About 100 volunteers turned out last Sunday to brave the heat and dust as they put their muscle into upgrading Trail 100 in Riverside State Park.
The National Trails Day local service event was sponsored by REI, which also announced a 2015 grant of $20,000 to support the park’s volunteer coordinator, who plans other park projects.
Temporary trail etiquette signs have been installed at either end of the rehabbed section near the Fort Wright Cemetery. Permanent signs are ordered.
“The tread has been widened to 3-4 feet and many of the problematic rocks were removed,” said Carol Christensen, outreach coordinator for REI Spokane.
Volunteers also brushed back a fair bit of poison ivy and other undergrowth.
“As we were packing up Sunday afternoon, we saw hikers, mountain bikers and horseback riders headed out, from either end, to enjoy the new section.”
Trail 100 is a nifty river-hugging route accessed from state park and Centennial Trail parking areas near T.J. Meenach Bridge, Fort Wright Cemetery and the Bowl and Pitcher.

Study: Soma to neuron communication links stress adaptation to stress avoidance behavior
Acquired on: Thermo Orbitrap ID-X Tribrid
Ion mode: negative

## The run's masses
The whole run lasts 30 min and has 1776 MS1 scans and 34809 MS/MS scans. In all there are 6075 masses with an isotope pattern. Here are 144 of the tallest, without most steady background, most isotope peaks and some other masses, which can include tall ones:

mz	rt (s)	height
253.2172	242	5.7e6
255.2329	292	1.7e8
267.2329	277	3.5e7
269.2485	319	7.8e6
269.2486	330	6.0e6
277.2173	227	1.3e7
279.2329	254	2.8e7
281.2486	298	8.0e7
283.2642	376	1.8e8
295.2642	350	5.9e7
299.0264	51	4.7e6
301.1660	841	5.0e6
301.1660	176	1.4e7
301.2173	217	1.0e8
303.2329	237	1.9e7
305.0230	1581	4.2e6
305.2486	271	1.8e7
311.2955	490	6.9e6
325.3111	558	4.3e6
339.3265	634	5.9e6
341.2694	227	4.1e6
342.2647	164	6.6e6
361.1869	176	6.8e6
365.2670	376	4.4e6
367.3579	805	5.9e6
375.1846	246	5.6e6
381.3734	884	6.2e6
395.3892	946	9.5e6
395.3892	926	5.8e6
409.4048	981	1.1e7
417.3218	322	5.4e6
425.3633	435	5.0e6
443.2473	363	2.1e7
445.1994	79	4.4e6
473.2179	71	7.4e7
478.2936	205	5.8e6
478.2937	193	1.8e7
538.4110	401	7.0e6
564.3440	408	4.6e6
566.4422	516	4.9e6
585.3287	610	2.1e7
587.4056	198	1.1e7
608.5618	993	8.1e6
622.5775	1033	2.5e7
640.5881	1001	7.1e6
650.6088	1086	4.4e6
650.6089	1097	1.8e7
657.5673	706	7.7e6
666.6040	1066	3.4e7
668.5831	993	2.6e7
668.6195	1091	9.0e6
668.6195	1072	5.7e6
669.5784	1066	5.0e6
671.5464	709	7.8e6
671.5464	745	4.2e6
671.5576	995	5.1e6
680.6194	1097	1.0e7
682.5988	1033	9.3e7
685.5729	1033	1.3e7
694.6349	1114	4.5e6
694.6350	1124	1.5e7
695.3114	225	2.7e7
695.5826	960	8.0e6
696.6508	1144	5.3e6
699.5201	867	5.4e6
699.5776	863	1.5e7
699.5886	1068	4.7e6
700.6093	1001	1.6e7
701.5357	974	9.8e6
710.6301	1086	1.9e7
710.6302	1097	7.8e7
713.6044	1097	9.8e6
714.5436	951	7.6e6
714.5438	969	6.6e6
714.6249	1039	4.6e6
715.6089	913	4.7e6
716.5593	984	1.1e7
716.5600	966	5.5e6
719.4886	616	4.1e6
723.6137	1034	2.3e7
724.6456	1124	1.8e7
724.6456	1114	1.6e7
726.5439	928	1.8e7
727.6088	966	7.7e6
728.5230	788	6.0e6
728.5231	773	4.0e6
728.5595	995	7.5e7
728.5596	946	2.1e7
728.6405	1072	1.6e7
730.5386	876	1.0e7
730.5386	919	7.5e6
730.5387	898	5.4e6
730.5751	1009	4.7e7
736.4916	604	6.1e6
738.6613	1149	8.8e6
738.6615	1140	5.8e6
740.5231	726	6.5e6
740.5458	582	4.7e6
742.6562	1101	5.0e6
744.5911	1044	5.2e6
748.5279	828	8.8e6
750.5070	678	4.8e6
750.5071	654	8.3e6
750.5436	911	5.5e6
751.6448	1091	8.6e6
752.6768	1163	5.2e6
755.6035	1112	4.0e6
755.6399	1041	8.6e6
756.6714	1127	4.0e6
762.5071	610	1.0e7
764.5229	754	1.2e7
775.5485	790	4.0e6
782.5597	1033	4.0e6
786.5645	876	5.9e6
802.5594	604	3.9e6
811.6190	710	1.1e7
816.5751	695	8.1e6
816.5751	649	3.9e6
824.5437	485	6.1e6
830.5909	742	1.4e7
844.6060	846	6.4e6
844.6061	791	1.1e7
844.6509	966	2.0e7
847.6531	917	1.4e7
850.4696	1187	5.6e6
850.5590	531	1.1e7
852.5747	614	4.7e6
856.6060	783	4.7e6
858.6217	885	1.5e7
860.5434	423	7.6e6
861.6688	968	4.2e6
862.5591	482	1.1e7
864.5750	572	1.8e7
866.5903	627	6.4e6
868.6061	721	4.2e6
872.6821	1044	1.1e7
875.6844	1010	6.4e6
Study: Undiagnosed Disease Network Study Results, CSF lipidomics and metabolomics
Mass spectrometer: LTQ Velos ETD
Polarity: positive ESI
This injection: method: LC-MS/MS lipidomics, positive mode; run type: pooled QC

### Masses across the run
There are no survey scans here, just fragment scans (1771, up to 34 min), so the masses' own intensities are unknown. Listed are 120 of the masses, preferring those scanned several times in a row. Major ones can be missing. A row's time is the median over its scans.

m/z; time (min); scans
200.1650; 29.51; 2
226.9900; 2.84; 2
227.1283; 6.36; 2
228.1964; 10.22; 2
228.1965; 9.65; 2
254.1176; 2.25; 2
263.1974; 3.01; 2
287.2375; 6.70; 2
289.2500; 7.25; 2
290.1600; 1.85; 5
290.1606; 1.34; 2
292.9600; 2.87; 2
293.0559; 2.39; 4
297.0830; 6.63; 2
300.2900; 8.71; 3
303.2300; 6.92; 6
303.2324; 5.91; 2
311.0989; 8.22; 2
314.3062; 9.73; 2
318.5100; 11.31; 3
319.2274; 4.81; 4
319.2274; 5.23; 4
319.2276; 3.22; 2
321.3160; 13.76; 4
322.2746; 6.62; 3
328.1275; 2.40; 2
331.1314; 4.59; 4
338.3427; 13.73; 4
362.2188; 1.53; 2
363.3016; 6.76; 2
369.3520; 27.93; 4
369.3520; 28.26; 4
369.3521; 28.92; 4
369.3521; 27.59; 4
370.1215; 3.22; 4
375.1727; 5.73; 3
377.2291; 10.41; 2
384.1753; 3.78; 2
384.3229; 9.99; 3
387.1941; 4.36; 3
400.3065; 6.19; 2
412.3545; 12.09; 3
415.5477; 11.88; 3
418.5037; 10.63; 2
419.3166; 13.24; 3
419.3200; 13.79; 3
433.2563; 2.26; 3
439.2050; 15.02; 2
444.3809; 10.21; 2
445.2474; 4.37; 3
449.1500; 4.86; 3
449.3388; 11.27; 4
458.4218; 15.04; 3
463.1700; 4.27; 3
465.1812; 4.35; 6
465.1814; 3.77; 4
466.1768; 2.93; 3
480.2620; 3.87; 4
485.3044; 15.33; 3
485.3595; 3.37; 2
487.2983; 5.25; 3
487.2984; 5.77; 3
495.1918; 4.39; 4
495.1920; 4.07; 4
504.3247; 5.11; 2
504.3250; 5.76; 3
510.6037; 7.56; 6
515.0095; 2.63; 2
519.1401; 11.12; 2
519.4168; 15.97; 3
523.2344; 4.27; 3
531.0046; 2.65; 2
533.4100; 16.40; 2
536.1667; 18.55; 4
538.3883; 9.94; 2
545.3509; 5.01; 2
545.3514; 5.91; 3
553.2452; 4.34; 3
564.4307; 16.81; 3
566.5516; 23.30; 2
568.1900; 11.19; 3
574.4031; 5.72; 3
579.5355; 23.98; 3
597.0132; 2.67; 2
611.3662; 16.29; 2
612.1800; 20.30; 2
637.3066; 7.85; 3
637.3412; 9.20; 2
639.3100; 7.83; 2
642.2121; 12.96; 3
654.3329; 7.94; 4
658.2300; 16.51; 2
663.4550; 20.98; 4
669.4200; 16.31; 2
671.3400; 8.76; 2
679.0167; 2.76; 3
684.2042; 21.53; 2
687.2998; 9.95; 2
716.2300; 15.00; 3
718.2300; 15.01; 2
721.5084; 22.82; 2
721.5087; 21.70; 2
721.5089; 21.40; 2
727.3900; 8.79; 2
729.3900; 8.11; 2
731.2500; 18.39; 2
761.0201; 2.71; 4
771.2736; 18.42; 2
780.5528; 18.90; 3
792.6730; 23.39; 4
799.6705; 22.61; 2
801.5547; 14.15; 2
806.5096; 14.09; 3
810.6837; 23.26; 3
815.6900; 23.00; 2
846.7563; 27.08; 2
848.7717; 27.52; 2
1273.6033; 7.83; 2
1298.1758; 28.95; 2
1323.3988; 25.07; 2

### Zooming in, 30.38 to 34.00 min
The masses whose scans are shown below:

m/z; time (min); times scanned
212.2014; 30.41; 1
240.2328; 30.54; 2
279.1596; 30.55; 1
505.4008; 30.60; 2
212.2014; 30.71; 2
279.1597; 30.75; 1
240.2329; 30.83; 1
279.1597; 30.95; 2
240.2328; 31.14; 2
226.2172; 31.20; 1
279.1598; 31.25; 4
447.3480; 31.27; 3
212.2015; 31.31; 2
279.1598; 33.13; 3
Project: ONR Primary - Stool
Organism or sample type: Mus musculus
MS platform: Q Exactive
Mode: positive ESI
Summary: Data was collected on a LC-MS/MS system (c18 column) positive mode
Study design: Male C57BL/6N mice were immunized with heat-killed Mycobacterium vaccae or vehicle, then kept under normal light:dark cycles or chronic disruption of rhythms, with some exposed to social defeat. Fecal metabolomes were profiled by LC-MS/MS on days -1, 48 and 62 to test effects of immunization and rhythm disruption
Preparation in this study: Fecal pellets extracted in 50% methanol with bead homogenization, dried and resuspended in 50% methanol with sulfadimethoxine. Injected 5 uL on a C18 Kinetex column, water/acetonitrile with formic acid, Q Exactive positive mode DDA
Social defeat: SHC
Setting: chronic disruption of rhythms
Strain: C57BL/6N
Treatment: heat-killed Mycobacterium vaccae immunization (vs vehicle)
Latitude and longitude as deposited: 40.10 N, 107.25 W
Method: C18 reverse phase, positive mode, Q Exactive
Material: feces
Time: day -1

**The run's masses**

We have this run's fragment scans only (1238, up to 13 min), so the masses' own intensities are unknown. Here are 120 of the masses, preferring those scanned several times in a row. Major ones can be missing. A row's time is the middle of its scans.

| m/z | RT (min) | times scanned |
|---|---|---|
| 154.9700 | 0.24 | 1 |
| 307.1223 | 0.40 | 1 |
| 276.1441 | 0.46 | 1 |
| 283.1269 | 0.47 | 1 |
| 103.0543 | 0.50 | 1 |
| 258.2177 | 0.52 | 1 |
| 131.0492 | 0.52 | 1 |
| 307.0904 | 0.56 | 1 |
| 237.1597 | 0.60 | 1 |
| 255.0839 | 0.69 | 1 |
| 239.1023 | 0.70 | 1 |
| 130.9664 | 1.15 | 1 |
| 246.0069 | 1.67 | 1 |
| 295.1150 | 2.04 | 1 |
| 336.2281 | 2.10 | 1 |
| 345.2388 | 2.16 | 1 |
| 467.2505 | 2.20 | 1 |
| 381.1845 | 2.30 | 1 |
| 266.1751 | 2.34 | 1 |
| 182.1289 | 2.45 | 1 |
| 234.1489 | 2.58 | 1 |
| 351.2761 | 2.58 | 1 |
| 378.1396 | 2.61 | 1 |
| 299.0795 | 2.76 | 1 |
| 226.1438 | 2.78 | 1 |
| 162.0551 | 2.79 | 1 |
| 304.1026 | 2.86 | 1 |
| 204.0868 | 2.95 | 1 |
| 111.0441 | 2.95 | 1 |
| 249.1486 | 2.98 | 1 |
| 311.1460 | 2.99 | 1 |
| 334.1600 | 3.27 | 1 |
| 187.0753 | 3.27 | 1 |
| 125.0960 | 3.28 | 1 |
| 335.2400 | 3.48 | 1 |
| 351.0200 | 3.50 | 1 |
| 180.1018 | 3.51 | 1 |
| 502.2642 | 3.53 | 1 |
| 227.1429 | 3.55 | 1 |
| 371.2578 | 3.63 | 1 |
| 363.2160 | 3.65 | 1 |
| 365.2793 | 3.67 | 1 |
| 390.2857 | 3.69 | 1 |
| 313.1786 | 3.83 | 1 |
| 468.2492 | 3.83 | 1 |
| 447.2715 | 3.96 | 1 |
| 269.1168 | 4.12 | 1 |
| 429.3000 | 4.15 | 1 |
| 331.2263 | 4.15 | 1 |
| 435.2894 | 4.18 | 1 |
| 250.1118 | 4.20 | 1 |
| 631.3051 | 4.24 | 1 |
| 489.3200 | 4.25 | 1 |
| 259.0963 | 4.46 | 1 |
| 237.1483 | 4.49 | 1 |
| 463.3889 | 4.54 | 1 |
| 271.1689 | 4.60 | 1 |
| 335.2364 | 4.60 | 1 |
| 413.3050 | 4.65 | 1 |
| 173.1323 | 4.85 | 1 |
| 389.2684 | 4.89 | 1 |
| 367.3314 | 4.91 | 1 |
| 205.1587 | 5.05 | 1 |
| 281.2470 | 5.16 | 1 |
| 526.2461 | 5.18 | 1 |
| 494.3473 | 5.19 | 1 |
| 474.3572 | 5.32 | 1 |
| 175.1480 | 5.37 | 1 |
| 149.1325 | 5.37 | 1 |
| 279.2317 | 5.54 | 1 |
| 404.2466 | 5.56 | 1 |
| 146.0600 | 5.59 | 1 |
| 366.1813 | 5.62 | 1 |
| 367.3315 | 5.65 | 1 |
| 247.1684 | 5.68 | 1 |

The trail is detailed in the guidebook, Day Hiking Eastern Washington, Trips 79-81.
Washington Trails Association is organizing other trail projects in the area, including some at Mount Spokane State Park.
Spokane Mountaineers, celebrating their centennial year, have challenged members to devote 100 hours to trail maintenance projects this season.
Going into this weekend, club volunteers had worked on trails at Marie Creek, Mount Coeur d’Alene and Lone Lake in the Idaho Panhandle National Forests. The club had organized another trail crew to work on the popular Stevens Lake Trail near Lookout Pass on Saturday.
These club projects have been led by Lynn Smith, who already had well over 100 hours of volunteer trail maintenance under his hip belt by the end of May.